Lexi: And I think that’s because we have these platforms that allow us to sculpt who we want to be, in a way. Like I said, Instagram is just one of those platforms where you can tweak, brand, and put out the best version of yourself. I think everything that we see on Instagram is a brand;  whether it’s a personal brand or you’re expressing your interests. 

Allie: It’s an advertisement. 

Lexi: Exactly. So, a lot of the work that we create is just kind of absorbing what we see. But yeah, it’s kind of a crazy world. What we see on Instagram is just not real life at all. 

Boye: But you guys are good at Instagram. 

Lexi: Instagram is crazy. At the end of the day, I think we all, as humans, want a little bit of validation from something or someone. To be able to have that with the click of a button and to receive or not receive that validation…I think it drives people crazy, honestly.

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Boye: I think that culture is in for a wild ride, and you guys are at the tip of it, which is really cool. I have one more simple question. How do you tell the two of you apart? 

Lexi: Allie has these two little birthmarks on her smile lines. 

Allie: One on each side. 

Lexi: I’m going to call them moles, because you tell me I have a neck freckle. 

Allie: You do have a neck freckle! 


Allie: Those are physical differences, I guess. 

Lexi: Also, you’re like an inch taller than me. 

Allie: I am! But personality wise…

Lexi: Allie’s more outspoken. 

Allie: Aggressive. You call me bossy, but I don’t think I’m bossy. 

Lexi: Ok, you could use the word aggressive, you could use bossy. Pick what you want, they’re both the same thing. 

Allie: Well you’re definitely ruder! 


Lexi: I’m more organized. Allie is a little spacey and flakey. But, Allie, for the most part, is the one to be like, “Oh, this would be a great idea if we did a painting of this.” Then I’ll go online. I’ll find the image. I’ll put it all in Photoshop. I’ll do a mock-up and I kind of bring it to life. We’re a team!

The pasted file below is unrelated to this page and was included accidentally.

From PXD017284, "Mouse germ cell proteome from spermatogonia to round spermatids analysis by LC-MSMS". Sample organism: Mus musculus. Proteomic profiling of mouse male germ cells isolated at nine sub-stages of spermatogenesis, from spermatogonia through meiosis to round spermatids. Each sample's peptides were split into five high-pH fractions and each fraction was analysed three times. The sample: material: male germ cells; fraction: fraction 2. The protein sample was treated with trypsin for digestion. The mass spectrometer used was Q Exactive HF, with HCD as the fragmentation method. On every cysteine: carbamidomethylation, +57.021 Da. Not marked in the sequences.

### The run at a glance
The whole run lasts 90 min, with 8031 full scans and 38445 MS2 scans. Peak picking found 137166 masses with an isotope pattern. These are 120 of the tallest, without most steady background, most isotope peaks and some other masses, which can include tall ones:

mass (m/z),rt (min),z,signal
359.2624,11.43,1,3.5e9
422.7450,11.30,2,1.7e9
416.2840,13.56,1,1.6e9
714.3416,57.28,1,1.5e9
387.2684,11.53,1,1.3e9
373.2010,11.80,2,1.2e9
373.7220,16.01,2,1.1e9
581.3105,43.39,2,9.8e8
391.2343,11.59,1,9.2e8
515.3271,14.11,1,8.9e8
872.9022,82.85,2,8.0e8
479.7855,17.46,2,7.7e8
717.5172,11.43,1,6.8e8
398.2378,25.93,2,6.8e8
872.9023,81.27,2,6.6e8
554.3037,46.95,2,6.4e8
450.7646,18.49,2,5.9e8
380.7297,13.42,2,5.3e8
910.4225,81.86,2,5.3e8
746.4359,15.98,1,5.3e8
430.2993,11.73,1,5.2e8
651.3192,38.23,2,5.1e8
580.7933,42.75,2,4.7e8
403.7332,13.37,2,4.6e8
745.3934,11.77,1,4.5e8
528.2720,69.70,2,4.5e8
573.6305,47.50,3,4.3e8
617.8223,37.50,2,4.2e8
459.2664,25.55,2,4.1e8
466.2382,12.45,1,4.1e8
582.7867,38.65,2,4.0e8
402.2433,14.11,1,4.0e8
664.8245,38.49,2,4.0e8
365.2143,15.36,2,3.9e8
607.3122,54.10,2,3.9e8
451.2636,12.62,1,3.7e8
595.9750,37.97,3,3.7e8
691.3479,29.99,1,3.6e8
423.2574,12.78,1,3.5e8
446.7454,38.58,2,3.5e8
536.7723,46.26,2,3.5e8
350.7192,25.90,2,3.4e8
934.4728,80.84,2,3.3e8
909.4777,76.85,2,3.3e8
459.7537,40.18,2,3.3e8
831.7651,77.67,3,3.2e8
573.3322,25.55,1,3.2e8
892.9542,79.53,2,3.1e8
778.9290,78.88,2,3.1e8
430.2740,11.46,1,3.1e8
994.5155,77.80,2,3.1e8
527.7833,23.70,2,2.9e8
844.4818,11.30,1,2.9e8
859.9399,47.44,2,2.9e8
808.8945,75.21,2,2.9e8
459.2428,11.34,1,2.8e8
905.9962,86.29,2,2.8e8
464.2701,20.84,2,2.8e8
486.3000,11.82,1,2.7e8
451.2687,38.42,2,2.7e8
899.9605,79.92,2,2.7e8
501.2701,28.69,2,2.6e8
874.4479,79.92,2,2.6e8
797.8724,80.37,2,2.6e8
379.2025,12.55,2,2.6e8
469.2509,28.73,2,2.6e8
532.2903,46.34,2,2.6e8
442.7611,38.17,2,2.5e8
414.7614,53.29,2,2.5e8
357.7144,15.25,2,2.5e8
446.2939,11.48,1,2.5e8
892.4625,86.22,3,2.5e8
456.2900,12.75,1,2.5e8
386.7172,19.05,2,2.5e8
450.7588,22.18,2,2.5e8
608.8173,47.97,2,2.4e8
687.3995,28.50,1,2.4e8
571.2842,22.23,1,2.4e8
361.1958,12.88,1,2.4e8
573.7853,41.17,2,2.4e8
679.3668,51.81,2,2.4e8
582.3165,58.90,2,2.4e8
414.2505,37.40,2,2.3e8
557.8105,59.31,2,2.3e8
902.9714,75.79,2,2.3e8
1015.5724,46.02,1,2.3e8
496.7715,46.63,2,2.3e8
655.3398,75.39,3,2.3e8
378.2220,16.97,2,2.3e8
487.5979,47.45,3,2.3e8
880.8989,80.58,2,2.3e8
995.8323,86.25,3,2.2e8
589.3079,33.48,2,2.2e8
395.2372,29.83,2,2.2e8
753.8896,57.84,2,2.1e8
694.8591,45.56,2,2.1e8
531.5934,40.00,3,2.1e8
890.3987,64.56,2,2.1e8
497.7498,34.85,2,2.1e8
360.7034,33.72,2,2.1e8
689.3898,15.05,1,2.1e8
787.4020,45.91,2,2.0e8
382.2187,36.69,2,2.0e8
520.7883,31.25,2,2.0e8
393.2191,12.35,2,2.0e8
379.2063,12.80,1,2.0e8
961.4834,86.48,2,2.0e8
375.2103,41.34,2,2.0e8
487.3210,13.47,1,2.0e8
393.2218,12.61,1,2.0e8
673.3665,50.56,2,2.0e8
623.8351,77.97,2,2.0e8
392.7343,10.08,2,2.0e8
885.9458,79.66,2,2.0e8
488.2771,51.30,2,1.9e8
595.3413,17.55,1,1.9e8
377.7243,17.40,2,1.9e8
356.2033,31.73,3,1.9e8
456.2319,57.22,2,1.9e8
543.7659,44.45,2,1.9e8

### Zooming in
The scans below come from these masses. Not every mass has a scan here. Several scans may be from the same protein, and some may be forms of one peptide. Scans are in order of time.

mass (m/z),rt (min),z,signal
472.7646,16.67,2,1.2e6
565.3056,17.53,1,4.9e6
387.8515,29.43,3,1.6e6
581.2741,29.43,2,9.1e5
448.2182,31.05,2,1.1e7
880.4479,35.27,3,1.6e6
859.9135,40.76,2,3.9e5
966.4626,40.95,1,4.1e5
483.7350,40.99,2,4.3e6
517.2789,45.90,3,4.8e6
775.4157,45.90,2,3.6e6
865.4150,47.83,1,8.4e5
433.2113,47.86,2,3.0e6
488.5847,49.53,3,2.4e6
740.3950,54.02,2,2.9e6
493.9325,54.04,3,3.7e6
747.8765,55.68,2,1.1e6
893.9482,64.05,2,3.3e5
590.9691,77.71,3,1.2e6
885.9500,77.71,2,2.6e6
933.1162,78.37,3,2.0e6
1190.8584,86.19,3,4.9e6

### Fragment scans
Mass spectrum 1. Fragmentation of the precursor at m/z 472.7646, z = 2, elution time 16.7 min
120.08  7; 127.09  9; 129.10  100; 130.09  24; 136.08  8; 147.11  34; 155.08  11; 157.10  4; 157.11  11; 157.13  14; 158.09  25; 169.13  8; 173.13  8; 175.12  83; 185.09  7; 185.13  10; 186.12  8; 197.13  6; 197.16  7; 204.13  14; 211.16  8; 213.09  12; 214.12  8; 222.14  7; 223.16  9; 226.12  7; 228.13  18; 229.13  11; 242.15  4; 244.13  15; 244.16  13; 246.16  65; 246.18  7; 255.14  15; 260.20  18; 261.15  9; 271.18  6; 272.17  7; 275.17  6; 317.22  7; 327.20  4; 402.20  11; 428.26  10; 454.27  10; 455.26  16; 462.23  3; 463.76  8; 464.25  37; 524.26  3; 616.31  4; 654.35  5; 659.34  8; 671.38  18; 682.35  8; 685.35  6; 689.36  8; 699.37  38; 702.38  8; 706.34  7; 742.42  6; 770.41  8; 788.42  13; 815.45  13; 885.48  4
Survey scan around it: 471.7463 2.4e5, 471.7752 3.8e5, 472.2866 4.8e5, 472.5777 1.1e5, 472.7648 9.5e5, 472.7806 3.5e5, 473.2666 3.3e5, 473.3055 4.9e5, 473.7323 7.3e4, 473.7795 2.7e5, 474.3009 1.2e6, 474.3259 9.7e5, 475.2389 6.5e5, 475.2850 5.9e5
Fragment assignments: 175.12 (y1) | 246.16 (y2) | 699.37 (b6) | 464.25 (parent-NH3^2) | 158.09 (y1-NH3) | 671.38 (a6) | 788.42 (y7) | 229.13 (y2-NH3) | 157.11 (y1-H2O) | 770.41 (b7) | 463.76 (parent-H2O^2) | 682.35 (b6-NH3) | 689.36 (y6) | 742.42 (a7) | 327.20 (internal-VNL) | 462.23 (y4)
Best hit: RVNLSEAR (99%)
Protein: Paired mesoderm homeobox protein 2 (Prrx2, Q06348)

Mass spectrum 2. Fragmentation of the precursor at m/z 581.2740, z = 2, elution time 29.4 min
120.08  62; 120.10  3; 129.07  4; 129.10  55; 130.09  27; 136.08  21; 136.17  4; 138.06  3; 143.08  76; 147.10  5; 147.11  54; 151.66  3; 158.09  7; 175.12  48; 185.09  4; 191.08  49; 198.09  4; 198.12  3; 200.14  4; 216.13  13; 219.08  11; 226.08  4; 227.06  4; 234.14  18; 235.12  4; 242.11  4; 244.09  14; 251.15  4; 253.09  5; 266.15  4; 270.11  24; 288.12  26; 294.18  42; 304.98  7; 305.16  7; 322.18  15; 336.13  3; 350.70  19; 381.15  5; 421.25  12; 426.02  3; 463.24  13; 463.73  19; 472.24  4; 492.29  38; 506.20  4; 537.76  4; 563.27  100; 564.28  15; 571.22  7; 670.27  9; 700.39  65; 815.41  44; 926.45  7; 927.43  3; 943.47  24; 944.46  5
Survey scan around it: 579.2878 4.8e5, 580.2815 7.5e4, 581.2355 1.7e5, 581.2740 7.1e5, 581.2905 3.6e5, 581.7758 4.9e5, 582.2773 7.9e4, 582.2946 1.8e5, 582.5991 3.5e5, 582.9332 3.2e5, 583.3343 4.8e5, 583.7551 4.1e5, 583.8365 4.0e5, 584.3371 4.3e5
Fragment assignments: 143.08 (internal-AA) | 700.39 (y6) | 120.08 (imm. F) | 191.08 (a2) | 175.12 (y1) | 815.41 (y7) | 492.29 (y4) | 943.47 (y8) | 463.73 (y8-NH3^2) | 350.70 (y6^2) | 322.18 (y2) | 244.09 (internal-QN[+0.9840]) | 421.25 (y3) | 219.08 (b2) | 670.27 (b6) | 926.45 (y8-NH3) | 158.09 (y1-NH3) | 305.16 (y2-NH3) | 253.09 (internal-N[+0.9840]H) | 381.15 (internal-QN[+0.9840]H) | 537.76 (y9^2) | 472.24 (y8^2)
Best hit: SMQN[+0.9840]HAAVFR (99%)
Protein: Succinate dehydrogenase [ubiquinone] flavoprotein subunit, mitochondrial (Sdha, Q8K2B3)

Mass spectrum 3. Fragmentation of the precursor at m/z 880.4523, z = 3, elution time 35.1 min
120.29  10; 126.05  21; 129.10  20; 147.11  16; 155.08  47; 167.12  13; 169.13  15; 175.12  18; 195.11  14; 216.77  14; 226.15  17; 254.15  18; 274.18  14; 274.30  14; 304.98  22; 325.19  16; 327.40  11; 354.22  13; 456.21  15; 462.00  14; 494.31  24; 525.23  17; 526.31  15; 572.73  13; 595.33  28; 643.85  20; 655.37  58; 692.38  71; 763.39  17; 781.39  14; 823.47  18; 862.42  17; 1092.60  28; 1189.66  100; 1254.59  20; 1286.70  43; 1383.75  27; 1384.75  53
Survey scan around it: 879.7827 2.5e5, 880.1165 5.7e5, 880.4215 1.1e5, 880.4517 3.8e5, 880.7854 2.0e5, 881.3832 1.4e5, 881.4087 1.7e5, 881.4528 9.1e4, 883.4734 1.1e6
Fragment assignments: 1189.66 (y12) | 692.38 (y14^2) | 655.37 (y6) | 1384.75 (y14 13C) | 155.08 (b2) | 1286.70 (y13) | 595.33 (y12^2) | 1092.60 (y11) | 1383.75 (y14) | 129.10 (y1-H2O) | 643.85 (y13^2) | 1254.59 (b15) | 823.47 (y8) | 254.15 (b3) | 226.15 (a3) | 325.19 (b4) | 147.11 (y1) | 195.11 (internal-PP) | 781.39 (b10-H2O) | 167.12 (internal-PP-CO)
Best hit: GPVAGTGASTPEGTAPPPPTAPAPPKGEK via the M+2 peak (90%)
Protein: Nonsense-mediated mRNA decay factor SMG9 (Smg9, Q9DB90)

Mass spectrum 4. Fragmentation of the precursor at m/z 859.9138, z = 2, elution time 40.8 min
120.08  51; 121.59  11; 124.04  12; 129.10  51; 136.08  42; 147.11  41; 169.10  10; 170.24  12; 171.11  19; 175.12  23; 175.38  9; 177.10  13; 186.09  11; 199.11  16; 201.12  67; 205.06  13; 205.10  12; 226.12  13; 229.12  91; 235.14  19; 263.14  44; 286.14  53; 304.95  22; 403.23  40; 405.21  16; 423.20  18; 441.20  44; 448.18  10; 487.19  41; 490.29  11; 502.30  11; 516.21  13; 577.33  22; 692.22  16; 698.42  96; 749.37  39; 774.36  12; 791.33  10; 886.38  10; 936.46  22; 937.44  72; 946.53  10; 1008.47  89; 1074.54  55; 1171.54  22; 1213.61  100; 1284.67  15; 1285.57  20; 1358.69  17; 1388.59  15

Allie: We always say I drive the car. 

Lexi: And I navigate. Because, if we didn’t have me, we wouldn’t know where we were going. 

Allie: And if we didn’t have me we wouldn’t be able to get there! 

Lexi: Exactly!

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Boye: Well, it was great catching up, guys. I love what you’re doing. I’m excited to see the work out there, and let’s chat more soon. 

Both: Yeah, for sure!


Link: http://www.thekaplantwins.com/

Instagram: @the_kaplan_twins

14 third door v2

Opening The Third Door

Alex Banayan went rogue. He traded his predetermined path as a USC med student to embark upon an impossible journey; a quest to interview the world’s most influential and innovative thinkers and write a book about it.  

The Third Door has become an international best-seller, shedding an unprecedented light on the various keys to success that aren’t taught in schools. Alex is a fascinating presence, with an infectious passion to learn. He believes it’s our responsibility to inspire future generations to believe in possibility and embrace the unconventional. His life is proof that the road to success isn’t always linear, and we are excited to share his wisdom with you. 

Stay Curious: This is an audio interview, but we transcribed it below. When turning sound to words, we do what we can to make it readable and authentic. Sometimes the two mediums may not always line up, but we figured you’d rather it make sense without all the “ums” and “likes” – Enjoy.

Boye Fajinmi: Hey guys you’ve got Boye here with Alex Banayan, author of The Third Door,  world renowned speaker. Chillin on a nice LA afternoon.

Alex Banayan: Thank you very much for having me. I appreciate it. This is going to be fun. 

Boye: I’m excited. So, how’s it going? How have you been? 

Alex: Things have been great. I’ve been on book tour pretty much nonstop. It’s nice to be back in LA, my hometown, and spend a couple weeks re-configuring myself. 

Boye:  It’s interesting, right? It sounds like you are living a crazy life right now. So, I read the book, or I listened to the book. 

Alex: Dude, audio book is the real deal, man! 

Boye: It’s the real deal! 

Alex: Don’t knock it man. It’s just as legit.  

Boye: Yeah! I loved it. And it was great hearing you narrate. 

Alex: I poured my heart into it. 

Boye: You did a really phenomenal job. 

Alex: Thank you.